From the perspective of the employee the question is: Is my pay fair, when compared to others in similarly demanding jobs, with similar effort? When wage determination is differentiated, this question remains conveniently unanswered, since it is difficult to grasp to whom the comparisons should be made, and how. It is also a challenge to HR professionals, who typically would be responsible for these comparisons.
To investigate the undervaluation of feminised work, we would need to analytically evaluate and compare, using the exact same criteria, both female and male dominant jobs in different collective agreements. Our research findings indicate that if these kind of comparisons were made, an institutionalised undervaluation of feminised work is very likely to be found.
The impacts of upcoming reforms
The Finnish health and social services sector, currently part of local governments, is likely to go through a major reform in 2021. The responsibility for the organisation of these services will be transferred from local authorities to regional governments and, as in many other countries, there will also be some privatisation. New collective agreements will replace the old ones. All personnel in this sector will be working for either the regional government, its subsidiaries or private sector companies.
The reform creates massive pressure for wage harmonisation, as personnel from different municipalities would be working for the same employer. The pressure might also increase pay transparency and open up debate regarding fairness and justice. On the other hand, the privatisation of health and social services, which also happens as part of the reform, might weaken the working conditions of employees who currently work for local governments, as they are transferred to a different collective agreement. Also, local government employees that are not working in health and social services will remain part of the local government.
What can be done?
Since in feminised occupations there are few men to whose wage comparison could be made, institutionalised undervaluation escapes much of the current equal pay policy. However, feminisation is no justification for lower wages. For equal pay, we must recognise the monetary value of work done by women. Even though there are no easy answers, there are some promising policy initiatives, such as the Icelandic Equal Pay Standard. While the standard is implemented at organisational level, and as such does not resolve all of the structural inequalities within the labour market, it is likely to promote equal pay within the local authorities to a significant extent. These organisations would have to pass the audit process of their pay practices to get the equal pay certification. This would push the local government sector to rethink its pay practices from an equal pay perspective towards a more gender-equal future pay practices.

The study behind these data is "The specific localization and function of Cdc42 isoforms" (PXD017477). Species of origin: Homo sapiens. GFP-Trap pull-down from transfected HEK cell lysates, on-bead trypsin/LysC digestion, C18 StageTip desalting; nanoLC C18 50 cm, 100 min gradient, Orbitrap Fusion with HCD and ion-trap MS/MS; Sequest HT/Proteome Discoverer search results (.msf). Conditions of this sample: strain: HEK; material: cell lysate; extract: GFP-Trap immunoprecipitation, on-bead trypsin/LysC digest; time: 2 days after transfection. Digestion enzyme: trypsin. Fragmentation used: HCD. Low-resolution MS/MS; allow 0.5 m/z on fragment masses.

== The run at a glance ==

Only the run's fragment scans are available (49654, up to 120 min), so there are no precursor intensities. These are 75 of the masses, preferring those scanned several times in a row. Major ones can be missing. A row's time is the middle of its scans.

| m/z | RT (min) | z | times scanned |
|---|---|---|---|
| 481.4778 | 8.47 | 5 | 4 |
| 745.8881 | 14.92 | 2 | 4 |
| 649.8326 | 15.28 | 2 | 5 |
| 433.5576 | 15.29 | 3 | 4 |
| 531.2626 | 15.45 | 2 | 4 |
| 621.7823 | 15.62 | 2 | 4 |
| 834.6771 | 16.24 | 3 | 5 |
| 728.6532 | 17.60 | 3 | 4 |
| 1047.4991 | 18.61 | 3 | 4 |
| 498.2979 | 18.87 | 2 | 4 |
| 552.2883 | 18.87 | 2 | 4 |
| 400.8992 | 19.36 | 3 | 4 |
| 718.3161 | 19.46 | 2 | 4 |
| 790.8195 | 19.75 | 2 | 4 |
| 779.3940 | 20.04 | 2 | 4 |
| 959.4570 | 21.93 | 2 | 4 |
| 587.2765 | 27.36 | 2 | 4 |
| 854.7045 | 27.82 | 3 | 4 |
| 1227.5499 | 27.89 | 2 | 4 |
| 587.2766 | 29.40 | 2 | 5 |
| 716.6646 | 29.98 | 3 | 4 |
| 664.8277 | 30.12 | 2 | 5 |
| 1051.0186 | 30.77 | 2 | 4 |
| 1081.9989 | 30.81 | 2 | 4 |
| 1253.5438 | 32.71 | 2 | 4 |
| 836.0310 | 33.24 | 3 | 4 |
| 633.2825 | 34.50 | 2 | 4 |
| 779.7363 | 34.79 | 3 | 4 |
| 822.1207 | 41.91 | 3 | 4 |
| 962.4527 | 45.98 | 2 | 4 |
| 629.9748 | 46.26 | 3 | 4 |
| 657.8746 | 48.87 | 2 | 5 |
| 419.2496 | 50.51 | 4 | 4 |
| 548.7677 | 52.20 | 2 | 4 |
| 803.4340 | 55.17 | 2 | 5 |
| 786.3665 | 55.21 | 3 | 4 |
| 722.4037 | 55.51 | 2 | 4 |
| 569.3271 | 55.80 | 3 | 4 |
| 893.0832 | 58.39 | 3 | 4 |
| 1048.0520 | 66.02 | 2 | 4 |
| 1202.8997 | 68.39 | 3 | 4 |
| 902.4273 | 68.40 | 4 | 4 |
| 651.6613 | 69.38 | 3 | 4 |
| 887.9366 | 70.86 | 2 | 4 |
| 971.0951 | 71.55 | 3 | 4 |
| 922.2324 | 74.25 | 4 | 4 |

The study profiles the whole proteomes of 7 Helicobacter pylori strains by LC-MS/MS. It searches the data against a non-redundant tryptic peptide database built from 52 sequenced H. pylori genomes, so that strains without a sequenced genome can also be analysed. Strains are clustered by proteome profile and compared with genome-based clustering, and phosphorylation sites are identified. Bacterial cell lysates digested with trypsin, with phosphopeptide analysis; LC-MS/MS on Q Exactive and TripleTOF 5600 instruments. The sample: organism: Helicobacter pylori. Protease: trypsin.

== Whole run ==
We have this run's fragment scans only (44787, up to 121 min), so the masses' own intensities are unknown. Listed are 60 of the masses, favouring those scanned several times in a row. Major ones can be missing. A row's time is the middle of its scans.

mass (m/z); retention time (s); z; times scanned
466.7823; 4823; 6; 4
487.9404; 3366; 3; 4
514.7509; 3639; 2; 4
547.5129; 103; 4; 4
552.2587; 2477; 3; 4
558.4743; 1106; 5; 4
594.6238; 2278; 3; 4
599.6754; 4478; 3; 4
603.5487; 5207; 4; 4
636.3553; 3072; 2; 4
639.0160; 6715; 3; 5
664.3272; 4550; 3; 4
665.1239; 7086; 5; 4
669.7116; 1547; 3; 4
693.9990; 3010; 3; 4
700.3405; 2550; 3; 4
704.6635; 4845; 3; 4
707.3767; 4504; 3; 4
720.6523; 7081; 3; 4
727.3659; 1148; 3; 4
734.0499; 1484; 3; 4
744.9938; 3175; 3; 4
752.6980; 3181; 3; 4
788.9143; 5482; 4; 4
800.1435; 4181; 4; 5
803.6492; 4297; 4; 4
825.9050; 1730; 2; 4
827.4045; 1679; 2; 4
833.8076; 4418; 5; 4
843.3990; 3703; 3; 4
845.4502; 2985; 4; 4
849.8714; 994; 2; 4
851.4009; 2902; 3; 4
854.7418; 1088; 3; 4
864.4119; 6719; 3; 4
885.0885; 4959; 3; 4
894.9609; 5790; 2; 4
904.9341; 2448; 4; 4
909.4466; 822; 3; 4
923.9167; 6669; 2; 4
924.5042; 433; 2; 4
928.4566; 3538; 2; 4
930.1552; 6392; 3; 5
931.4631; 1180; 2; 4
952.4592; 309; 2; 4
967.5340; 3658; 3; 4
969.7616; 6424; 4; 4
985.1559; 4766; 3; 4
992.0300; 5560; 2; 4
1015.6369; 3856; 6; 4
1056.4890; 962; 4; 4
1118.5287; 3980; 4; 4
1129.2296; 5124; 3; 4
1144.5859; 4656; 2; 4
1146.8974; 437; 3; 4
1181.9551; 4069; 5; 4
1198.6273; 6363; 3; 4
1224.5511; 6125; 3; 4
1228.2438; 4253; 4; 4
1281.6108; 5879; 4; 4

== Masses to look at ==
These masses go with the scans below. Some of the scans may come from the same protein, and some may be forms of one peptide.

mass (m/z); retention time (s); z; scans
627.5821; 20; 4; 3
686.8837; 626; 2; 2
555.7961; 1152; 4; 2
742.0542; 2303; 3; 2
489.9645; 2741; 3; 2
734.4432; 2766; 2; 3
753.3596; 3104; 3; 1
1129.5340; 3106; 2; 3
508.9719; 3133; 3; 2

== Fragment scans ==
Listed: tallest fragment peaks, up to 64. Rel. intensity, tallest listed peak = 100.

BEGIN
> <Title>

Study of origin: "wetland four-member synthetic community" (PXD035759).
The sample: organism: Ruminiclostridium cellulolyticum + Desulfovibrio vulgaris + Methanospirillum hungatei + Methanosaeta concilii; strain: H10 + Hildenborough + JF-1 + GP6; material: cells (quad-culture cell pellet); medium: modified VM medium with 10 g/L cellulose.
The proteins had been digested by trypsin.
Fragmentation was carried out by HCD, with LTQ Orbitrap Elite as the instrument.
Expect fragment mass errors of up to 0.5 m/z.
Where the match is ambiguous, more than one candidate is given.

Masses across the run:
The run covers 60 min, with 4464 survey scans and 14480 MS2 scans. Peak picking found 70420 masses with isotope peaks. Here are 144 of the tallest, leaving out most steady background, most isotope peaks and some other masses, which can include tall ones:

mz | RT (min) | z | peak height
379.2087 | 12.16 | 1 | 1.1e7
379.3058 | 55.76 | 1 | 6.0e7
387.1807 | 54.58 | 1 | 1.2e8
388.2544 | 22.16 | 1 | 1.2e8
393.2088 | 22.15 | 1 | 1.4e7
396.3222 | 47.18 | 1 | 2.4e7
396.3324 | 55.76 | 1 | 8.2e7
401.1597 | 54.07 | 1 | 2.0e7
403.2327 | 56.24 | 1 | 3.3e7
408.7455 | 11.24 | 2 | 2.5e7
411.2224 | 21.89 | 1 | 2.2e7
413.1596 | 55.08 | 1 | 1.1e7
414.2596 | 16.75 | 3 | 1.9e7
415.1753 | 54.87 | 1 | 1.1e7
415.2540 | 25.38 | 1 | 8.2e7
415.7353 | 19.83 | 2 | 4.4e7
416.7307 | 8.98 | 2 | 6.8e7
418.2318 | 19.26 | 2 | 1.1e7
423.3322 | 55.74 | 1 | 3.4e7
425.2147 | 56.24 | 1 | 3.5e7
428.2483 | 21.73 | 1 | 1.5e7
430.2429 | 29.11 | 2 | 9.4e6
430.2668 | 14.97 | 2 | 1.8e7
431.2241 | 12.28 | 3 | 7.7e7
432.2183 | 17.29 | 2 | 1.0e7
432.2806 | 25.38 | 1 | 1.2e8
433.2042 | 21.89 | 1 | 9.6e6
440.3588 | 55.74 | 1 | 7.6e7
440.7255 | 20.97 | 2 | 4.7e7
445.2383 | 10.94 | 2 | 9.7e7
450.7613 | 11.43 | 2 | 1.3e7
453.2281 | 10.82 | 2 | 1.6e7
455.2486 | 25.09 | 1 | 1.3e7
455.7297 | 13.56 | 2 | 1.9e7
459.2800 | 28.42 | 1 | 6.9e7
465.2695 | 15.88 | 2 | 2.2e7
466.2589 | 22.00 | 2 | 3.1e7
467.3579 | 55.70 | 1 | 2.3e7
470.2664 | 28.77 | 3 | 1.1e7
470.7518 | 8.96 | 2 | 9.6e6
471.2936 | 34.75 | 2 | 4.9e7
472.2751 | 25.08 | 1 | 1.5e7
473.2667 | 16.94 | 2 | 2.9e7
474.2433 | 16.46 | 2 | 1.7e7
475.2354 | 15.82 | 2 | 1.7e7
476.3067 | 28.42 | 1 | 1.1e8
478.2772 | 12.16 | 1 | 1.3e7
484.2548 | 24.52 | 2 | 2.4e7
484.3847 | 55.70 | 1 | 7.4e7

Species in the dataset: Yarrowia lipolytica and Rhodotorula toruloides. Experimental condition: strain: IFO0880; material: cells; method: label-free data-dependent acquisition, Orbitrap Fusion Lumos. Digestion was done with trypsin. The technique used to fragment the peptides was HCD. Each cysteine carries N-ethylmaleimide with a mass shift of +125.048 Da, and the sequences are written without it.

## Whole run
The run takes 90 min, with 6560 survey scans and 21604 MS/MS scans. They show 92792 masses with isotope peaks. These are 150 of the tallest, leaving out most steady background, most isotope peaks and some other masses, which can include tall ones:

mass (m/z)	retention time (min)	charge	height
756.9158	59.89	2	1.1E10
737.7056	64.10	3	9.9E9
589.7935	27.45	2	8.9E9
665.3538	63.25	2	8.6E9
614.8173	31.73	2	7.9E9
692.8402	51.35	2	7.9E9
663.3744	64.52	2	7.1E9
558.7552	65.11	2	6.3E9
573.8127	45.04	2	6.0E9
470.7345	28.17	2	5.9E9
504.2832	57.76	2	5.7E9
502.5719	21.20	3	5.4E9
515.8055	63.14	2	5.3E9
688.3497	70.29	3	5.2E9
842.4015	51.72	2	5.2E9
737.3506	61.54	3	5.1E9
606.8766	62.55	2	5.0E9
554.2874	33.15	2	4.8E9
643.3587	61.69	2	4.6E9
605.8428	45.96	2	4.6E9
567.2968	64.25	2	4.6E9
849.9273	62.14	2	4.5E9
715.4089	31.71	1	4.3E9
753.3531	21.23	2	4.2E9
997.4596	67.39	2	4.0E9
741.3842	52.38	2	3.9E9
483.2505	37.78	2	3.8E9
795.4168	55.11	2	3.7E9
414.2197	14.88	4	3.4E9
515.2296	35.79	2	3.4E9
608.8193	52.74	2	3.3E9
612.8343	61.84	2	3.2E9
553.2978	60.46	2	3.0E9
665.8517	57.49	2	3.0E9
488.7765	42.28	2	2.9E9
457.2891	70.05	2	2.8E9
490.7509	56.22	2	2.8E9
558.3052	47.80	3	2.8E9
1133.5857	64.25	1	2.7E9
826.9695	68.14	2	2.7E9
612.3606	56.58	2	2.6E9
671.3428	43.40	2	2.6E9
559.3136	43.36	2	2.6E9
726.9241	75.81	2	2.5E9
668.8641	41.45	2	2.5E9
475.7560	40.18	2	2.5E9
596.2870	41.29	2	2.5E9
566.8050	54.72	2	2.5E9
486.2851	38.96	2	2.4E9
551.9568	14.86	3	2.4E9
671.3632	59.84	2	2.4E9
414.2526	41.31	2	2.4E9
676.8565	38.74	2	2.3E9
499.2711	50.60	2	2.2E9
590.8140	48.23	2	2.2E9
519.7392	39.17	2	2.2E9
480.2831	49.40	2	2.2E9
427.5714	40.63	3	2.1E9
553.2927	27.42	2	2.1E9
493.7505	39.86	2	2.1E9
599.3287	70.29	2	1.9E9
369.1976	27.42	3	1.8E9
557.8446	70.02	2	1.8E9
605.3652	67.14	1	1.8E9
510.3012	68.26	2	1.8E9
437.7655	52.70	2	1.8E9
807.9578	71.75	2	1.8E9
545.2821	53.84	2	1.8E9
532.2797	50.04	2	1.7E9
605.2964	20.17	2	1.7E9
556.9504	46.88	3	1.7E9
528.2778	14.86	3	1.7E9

- This blog post is based on the authors’ paper “The Institutionalized Undervaluation of Women’s Work: The Case of Local Government Sector Collective Agreements”, Work, Employment and Society (2018).
- The post gives the views of its authors, not the position of LSE Business Review or the London School of Economics.
- Featured image credit: Photo by Tradimus, under a CC BY 3.0 licence, via Wikimedia Commons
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Paula Koskinen Sandberg is a postdoctoral researcher in gender studies, Faculty of Social Sciences, Tampere University, Finland. She has published on topics such as gender inequalities in pay systems, the institutionalised undervaluation of women’s work and the social partners’ role in drafting Finnish gender equality legislation. Her current research interests include gender pay equity, equal pay policy, corporatism and changing Nordic welfare states.
Roosa Kohvakka is a reward and compensation consultant at Mandatum Life. Over the years she has developed dozens of pay systems both in the private and public sector, including municipalities. Before consulting, she worked as a researcher in projects concerning pay equality and pay knowledge. Her passion is in designing pay practices that are motivating, fair and meaningful. She has a M.Sc. in Economics from the University of Jyväskylä, Finland.